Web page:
Motion made, and Question proposed,
That a Supplementary sum, not exceeding £6,000, be granted to His Majesty, to defray
the charge which will come in course of payment during the year ending on the 31st day of March, 1938, for Expenditure in respect of Public Works and Buildings in Ireland.
§ 9.34 p.m.
§ Sir P. Sassoon
There are only two main items concerned with works and buildings in Ireland in which my Department is concerned. With regard to the third item, Sub-head F, Reserve services, Customs House and Inland Revenue Office at Londonderry, the work was begun before 31st March, 1937, and proceeded more slowly than was expected. The next item is much larger, the adaptation of a new building to house the nine tax districts in Belfast. They were very crowded in the Customs House before, and a scheme was being brought forward to move at least five of them out. This new building was discovered, which can house all the nine tax districts, and it was, therefore, considered far more convenient to move them all into this building. The landlord was pressing for a decision, and, as the rent seemed very reasonable, it was decided to close with this offer, which was obviously for the convenience of the taxpayers of Belfast. Therefore, I am asking the Committee for this sum, which will be spent on putting the building in order.
§ 9.36 p.m.
§ Sir S. Cripps
One very interesting item to which the right hon. Gentleman has not referred is Sub-head G, which relates to an anticipated saving of £120 on the maintenance and repairs of the Customs line between the Irish Free State and Northern Ireland. I should like to ask a few questions as to the basis on which that anticipation is made. The right hon. Gentleman will be aware that certain conversations have been proceeding between different bodies which might lead to the abolition of Customs barriers between the Irish Free State and Northern Ireland. This sum of £120 does not seem quite a proportionate sum to be saved if it is anticipated that any success is likely to come out of these negotiations. Perhaps the right hon. Gentleman will pay great attention to this, because it is a matter of great importance. He has, no doubt, consulted the Dominions Secretary, who is responsible for the conversations which have been proceeding; and he has, no doubt, obtained from him, before he framed this Supplementary Estimate, his opinion as to what was likely to 1030 happen on the Customs line between the Irish Free State and Northern Ireland. I am not quite clear as to what the maintenance and repairs of a Customs line are. I always thought a Customs line was like a mathematical line, in that it passed between two points and had neither breadth nor any other physical attribute which would require maintenance or repair. I should have thought that the maintenance of a Customs line between two countries was more a matter for political action than for the physical action of a bricklayer or carpenter.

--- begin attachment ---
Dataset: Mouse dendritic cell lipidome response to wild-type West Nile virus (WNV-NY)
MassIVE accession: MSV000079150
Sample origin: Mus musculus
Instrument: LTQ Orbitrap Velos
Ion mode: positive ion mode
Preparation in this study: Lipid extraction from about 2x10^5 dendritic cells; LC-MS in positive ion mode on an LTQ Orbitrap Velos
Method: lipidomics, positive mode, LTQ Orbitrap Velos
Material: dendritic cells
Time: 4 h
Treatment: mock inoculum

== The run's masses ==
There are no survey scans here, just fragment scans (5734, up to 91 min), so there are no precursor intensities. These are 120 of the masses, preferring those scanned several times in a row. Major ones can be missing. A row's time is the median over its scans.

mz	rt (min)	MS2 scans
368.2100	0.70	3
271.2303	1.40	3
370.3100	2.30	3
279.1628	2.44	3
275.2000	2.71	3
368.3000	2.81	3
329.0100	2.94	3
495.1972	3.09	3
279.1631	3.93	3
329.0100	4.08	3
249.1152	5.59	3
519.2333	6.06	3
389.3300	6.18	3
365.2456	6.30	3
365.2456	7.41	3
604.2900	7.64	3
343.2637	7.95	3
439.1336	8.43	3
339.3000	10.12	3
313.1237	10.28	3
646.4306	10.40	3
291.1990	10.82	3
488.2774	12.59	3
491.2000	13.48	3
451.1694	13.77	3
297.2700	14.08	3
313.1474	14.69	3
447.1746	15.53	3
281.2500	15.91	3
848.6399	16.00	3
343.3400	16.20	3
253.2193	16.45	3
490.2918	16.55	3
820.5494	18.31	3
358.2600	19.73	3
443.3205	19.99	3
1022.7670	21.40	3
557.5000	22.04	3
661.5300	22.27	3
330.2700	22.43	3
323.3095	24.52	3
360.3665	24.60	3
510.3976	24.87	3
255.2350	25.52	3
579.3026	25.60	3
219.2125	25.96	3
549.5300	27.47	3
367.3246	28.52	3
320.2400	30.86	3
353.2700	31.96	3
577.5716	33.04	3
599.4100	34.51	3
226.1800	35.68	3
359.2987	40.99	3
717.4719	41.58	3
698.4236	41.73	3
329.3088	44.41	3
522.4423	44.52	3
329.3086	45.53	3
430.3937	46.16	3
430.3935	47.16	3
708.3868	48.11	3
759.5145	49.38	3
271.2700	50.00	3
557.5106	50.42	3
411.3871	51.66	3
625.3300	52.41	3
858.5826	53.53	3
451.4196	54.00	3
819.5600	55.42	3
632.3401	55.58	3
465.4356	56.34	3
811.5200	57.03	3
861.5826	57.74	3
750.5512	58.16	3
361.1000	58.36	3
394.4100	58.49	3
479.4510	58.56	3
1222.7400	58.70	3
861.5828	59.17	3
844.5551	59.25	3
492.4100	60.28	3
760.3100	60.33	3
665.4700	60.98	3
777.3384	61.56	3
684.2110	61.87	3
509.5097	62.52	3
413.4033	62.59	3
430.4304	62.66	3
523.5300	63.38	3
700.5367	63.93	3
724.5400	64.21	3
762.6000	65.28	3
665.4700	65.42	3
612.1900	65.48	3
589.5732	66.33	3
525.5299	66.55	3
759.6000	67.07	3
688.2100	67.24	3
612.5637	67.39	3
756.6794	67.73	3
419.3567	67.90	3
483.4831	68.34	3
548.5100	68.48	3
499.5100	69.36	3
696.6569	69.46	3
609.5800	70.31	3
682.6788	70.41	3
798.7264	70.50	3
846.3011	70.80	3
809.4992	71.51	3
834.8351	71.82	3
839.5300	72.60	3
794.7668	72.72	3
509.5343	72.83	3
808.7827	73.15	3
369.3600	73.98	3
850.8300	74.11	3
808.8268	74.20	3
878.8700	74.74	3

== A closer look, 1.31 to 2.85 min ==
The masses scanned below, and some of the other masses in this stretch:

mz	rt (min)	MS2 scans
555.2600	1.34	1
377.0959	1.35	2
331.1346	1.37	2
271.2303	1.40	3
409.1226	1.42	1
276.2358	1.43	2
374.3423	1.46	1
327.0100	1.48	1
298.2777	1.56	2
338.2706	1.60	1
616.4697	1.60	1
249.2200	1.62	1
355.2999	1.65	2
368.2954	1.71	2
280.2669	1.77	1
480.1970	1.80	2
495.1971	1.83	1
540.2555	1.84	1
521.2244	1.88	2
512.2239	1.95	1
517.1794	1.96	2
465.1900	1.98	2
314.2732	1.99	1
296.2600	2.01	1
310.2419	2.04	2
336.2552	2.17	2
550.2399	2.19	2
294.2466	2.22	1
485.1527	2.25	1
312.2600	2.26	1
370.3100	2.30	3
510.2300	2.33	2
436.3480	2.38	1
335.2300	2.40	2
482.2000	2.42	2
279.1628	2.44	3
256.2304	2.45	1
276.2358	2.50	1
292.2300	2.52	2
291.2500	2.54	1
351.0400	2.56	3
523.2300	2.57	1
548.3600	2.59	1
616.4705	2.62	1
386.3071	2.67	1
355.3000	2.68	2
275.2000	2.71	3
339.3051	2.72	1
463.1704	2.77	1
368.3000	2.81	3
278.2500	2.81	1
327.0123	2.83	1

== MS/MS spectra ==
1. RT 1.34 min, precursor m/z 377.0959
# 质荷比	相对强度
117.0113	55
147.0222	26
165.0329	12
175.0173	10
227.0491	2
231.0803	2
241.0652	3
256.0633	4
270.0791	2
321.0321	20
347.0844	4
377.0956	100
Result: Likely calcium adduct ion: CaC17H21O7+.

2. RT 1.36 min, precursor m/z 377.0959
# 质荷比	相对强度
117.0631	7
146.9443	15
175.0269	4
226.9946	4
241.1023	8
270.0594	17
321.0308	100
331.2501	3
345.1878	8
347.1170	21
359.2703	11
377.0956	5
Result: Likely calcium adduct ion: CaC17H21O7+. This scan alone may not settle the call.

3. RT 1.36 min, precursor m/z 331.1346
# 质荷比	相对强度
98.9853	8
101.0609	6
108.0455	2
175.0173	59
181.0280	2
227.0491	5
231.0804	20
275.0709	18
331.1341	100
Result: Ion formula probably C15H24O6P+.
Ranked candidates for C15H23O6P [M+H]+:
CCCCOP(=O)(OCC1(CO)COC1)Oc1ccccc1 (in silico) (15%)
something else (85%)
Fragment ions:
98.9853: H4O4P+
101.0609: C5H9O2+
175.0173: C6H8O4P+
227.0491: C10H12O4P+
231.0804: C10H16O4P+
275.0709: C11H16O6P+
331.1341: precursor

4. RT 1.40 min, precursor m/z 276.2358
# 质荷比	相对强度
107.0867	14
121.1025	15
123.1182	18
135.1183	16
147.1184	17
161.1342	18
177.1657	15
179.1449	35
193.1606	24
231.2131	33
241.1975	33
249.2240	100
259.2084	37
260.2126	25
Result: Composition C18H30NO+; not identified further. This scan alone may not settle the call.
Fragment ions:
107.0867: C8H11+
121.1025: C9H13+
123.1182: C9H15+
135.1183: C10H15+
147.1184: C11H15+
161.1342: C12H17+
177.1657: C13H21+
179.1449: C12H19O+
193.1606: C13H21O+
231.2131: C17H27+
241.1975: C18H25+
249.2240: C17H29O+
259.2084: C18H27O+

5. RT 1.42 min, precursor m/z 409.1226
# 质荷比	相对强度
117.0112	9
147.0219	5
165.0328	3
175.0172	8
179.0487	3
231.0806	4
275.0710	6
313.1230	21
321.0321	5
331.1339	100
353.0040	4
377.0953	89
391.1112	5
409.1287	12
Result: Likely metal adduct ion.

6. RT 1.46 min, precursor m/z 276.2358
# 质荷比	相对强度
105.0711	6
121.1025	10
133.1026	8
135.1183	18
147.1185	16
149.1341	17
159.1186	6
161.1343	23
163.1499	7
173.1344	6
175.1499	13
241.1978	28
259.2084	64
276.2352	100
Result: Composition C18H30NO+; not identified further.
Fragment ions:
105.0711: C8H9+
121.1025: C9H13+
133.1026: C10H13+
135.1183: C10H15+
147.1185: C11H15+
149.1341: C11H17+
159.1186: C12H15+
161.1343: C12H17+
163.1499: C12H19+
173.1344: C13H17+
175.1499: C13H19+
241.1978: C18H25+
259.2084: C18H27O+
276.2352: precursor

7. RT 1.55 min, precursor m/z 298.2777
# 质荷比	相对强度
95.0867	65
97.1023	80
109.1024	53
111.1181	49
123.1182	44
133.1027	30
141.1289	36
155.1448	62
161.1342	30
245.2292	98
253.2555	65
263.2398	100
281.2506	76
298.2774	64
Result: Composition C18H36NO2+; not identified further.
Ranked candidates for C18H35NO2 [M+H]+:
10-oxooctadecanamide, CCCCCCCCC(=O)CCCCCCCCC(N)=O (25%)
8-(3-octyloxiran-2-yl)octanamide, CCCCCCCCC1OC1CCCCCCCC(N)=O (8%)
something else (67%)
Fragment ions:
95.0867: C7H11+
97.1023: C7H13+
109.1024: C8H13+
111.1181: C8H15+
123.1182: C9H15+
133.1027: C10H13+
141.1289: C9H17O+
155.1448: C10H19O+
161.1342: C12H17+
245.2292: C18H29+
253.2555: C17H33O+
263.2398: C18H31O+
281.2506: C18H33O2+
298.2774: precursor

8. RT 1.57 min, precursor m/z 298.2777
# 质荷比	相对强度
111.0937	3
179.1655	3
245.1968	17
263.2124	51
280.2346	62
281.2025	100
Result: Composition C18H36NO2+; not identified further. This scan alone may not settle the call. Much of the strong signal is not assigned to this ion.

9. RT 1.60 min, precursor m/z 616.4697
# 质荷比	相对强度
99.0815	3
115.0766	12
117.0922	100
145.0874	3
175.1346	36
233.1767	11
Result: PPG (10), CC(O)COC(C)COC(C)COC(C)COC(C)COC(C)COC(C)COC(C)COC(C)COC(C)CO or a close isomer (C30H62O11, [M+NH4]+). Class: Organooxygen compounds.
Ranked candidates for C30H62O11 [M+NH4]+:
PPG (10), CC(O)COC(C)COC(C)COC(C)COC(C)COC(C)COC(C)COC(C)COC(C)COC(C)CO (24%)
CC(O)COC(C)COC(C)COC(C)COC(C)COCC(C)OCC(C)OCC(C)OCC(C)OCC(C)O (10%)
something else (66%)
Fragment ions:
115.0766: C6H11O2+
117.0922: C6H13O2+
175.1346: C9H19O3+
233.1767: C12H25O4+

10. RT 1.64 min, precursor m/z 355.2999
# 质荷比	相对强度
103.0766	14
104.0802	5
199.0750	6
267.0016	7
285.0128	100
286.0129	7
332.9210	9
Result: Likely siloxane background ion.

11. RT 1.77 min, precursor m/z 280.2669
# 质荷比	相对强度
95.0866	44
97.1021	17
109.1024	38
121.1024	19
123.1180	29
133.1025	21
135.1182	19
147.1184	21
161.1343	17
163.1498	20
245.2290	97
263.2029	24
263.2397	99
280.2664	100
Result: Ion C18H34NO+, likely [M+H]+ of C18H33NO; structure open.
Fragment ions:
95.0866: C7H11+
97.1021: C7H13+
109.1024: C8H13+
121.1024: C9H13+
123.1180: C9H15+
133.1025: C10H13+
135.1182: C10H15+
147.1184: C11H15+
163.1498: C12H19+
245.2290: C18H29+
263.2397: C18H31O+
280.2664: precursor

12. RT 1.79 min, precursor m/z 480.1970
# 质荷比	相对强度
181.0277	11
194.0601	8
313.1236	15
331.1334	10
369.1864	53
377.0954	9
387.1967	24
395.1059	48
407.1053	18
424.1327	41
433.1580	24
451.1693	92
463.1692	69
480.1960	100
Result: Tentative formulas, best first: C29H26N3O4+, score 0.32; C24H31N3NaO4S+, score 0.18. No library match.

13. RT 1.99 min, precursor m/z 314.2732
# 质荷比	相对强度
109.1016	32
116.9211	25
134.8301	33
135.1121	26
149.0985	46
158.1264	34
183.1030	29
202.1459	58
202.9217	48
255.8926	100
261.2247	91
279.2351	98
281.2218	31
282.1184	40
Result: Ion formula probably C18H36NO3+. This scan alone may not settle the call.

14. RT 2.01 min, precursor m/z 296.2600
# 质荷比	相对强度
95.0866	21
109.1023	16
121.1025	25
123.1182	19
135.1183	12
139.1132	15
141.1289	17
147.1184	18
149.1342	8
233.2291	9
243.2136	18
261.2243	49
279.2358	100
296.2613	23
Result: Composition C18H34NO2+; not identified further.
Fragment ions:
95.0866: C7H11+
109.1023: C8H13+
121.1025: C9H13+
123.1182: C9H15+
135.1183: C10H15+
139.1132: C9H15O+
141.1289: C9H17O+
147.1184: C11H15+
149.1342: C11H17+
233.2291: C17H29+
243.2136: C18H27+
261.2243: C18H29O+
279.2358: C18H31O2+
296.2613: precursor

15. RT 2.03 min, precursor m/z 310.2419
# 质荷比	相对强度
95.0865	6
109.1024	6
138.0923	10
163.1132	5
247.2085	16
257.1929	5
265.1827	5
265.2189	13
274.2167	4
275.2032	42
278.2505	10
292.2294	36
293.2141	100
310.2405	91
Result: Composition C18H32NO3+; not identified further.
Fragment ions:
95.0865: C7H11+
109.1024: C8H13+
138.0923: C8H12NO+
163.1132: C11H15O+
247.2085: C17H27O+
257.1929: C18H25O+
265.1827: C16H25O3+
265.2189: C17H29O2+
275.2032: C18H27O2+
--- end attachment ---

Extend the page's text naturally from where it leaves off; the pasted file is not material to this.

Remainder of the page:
I should like to know how in the past this repairing of the Customs line has been carried out. One has heard, from time to time, that cattle have been driven over this line from the Irish Free State to Northern Ireland. Is it that the cattle have damaged the line in crossing, and is that the reason for the maintenance and repair that the right hon. Gentleman was responsible for? I hope that, with all the wealth of good advice that he is having, the right hon. Gentleman will not be muddled by his own supporters as to what it is that we are dealing with at present. If he would tell us what in the past has been the maintenance and repair to which reference is made here, and on what basis these anticipated savings are going to materialise to the extent of this large sum of £120 in the coming year, we might more successfully conduct the rest of the Debate, because, quite obviously, this raises the whole question of the Customs line, which is of great importance in view of the negotiations between the two countries. Perhaps, after all the consultations that he is having with his political friends and advisers, the right hon. Gentleman would elaborate on that.
§ 9.41 p.m.
§ Sir Ronald Ross